were probably up to no good, ya done good CTS.

- NCCTG N0574 CANCER PROTOCOL
[ Parent ]
midtown is a han battleground (none / 1) (#54)
by circletimessquare on Sun Mar 16, 2008 at 02:38:11 PM EST

you have the un, around which taiwan plasters "recognize us" ads everywhere, you have the taiwanese cultural center on 42nd and 5th, the chinese consulate on 42nd and 12th, and regular falun gong demonstrations against the chinese govt all over 42nd st

42nd st midtown manhattan is a major han political battle royale

i am not surprised there were chinese photogs there. could be taiwanese press, could be chinese agent, it's just another sign of the hanpocalypse of 42nd st


The tigers of wrath are wiser than the horses of instruction.

[ Parent ]

Yellow Peril (2.00 / 8) (#21)
by Scrymarch on Sat Mar 15, 2008 at 06:47:00 PM EST

This is an important story and I'm glad to get your angle on the Taiwanese presidential election. The vigour of Taiwanese democracy is one of the great political achievements in the region in recent times and hopefully this election can go off without the army being called out.

I think you are pretty epically one eyed on this though and I think it puts your broader points off the rails.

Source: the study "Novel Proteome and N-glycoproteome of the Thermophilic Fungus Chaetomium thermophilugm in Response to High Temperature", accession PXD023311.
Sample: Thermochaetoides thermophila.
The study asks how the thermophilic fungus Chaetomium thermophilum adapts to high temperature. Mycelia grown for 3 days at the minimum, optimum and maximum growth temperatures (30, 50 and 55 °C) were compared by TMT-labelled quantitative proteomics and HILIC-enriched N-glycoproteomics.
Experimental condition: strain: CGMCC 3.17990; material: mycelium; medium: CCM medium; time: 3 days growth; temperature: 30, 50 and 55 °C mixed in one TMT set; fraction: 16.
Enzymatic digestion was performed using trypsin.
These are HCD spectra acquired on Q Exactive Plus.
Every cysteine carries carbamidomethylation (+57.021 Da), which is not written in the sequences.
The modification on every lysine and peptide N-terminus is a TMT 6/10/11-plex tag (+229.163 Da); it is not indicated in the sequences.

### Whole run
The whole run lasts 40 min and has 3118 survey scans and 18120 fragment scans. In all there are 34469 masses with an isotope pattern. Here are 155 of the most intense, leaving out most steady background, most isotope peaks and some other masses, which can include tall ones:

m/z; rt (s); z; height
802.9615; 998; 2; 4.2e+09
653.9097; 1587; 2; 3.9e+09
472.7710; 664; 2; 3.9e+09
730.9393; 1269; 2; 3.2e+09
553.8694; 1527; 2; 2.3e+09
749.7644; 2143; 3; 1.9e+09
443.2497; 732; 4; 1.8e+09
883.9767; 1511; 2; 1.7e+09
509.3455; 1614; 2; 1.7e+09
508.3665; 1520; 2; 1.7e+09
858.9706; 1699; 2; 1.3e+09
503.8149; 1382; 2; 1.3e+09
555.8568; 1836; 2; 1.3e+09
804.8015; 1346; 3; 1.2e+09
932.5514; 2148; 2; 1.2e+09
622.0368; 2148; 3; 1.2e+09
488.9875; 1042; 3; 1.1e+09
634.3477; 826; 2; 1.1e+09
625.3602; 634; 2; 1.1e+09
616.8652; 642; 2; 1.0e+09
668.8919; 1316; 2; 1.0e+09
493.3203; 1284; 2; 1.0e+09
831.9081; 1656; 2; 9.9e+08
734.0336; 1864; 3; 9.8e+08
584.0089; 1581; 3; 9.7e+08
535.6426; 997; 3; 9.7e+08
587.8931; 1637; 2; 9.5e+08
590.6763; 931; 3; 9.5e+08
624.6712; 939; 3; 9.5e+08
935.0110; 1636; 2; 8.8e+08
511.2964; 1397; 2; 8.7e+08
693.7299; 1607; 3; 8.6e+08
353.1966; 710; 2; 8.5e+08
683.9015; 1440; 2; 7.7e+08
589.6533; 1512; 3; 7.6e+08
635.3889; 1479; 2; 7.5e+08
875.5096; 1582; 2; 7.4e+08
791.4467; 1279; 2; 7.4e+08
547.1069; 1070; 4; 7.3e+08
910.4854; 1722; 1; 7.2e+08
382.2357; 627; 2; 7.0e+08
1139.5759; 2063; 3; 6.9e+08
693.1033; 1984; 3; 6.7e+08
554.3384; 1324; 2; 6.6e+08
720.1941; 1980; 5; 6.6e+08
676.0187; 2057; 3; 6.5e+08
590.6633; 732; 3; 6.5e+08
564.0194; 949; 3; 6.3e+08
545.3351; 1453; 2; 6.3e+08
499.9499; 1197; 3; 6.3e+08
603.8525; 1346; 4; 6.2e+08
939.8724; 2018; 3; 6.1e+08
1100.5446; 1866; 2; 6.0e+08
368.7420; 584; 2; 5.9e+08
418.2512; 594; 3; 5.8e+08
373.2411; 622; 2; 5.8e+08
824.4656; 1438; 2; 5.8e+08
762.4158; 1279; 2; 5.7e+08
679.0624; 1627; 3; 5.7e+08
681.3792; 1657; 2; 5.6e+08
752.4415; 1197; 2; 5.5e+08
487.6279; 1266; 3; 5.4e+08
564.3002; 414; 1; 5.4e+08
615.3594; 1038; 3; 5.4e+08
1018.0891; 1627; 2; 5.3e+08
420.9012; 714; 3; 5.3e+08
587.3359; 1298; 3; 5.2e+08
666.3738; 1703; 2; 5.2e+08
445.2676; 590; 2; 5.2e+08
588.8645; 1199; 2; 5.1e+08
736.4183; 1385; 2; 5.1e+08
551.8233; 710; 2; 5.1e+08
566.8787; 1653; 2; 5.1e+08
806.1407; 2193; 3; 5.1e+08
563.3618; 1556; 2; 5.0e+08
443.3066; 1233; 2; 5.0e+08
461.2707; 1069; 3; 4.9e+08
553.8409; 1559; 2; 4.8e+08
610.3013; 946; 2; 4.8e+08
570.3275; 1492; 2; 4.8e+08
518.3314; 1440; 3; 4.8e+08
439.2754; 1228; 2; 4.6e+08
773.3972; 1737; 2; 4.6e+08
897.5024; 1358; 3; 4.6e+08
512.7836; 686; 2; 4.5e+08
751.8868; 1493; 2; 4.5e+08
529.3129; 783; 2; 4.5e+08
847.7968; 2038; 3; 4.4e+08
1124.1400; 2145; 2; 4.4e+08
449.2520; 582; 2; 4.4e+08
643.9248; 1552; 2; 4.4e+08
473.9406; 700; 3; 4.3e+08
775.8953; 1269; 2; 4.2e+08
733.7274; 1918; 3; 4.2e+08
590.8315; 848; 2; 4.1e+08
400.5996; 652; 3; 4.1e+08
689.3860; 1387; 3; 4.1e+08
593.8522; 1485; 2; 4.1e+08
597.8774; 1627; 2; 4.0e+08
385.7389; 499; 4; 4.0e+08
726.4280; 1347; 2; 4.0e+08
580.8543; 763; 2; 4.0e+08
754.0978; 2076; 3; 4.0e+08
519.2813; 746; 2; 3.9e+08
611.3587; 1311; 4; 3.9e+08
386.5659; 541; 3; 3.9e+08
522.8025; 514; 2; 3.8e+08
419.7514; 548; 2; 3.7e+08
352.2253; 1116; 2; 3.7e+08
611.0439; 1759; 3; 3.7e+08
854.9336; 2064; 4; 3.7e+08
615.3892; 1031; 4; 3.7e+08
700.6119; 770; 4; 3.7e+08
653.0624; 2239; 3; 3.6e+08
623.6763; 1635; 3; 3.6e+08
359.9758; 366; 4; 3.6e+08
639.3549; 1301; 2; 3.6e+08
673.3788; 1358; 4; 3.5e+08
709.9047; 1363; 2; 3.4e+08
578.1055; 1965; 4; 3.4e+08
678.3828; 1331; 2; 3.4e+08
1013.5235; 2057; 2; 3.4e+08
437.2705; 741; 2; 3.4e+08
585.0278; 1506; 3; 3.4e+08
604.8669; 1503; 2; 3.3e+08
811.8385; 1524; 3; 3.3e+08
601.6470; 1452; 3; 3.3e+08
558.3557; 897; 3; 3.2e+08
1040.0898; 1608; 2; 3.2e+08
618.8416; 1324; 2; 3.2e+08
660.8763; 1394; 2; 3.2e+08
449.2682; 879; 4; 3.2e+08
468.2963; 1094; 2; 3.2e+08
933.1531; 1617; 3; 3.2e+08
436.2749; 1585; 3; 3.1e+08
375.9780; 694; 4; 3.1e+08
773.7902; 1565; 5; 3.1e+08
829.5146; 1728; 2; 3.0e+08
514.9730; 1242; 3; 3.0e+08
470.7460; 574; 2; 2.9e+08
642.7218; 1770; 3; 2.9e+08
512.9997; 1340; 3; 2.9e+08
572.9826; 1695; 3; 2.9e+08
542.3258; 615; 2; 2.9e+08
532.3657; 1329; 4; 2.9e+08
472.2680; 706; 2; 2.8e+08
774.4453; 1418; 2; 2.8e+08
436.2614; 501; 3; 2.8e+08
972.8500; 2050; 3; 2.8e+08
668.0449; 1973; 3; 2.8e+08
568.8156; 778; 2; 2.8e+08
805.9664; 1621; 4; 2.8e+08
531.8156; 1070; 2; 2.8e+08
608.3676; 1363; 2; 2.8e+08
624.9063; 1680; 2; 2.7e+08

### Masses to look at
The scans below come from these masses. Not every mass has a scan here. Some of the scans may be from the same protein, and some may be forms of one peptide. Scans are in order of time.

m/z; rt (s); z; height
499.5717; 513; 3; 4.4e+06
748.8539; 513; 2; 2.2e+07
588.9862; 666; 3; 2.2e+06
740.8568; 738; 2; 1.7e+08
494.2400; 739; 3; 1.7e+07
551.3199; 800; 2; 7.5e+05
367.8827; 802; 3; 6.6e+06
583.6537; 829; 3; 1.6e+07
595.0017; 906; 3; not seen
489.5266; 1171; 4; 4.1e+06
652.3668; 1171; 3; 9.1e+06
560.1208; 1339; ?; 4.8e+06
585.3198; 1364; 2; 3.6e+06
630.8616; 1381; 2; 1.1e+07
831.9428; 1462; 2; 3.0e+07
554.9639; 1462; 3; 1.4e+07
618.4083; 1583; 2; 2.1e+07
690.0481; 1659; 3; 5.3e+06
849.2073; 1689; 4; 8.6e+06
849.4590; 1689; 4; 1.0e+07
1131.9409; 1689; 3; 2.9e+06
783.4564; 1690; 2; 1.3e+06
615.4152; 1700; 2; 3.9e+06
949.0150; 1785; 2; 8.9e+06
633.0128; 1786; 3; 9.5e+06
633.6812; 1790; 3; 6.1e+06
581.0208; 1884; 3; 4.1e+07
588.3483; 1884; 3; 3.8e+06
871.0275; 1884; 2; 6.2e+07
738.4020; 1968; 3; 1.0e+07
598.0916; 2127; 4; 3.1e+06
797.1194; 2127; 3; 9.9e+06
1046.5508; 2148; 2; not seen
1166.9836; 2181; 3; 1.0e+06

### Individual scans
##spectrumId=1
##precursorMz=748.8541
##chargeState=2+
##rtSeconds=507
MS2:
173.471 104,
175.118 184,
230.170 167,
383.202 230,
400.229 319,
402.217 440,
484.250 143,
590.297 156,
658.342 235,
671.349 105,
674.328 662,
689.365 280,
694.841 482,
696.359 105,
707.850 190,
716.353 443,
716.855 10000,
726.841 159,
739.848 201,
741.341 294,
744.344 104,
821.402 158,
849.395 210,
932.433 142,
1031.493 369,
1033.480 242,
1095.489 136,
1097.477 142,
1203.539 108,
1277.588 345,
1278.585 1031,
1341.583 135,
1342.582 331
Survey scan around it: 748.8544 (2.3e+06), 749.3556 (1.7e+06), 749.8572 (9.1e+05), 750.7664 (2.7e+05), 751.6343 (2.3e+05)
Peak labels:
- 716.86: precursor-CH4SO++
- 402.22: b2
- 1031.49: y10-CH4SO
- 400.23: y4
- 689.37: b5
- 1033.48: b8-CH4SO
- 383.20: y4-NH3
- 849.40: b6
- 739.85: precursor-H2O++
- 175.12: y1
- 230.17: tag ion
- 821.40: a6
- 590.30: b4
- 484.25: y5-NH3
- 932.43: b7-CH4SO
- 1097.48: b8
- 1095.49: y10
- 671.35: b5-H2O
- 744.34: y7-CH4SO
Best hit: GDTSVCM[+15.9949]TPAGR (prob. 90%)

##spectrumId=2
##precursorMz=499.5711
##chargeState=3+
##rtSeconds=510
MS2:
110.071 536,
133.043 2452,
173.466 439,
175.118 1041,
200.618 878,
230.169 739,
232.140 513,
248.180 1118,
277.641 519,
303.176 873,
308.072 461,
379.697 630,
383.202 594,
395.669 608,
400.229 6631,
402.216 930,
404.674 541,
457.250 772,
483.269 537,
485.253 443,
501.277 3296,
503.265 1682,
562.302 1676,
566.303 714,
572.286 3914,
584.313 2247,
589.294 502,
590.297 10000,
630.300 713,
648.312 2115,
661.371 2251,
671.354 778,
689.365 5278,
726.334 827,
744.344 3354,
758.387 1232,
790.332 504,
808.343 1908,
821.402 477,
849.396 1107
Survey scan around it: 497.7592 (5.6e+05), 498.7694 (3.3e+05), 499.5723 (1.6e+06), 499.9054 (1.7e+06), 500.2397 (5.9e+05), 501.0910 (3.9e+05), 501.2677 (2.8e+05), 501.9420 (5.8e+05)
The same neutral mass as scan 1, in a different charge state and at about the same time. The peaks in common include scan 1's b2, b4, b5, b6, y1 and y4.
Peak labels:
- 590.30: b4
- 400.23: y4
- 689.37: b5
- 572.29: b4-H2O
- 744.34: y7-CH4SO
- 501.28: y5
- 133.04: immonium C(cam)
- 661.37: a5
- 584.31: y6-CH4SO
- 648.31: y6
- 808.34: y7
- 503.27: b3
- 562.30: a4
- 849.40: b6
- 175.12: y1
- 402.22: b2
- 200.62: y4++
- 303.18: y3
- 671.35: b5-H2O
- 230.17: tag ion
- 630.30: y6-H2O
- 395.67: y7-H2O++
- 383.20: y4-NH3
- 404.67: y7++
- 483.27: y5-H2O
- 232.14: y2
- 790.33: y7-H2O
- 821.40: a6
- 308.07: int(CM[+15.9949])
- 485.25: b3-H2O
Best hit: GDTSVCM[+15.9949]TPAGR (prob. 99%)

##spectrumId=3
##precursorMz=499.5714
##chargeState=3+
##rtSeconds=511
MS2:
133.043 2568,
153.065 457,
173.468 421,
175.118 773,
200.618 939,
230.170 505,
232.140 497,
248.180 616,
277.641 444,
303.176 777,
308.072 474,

The current government of the ROC may well be reluctant to claim sovereignty over Tibet, but previous governments under the KMT were far from reluctant, even seating members in parliament for it and Outer Mongolia if I recall correctly. Taiwanese nationalism is relatively recent ... positive, but recent.

You have not pointed out any good evidence that China encouraged Burma to crack down on its monks. I'm sure they weren't disappointed to see democratic protest be quashed, but frankly the Burmese generals have had plenty of practice at being jackbooted pricks and are perfectly despotic enough to shoot monks on their own.

I don't see how SE Asian workers aren't foreign to Taiwan, if Chinese are? Surely both would be foreign?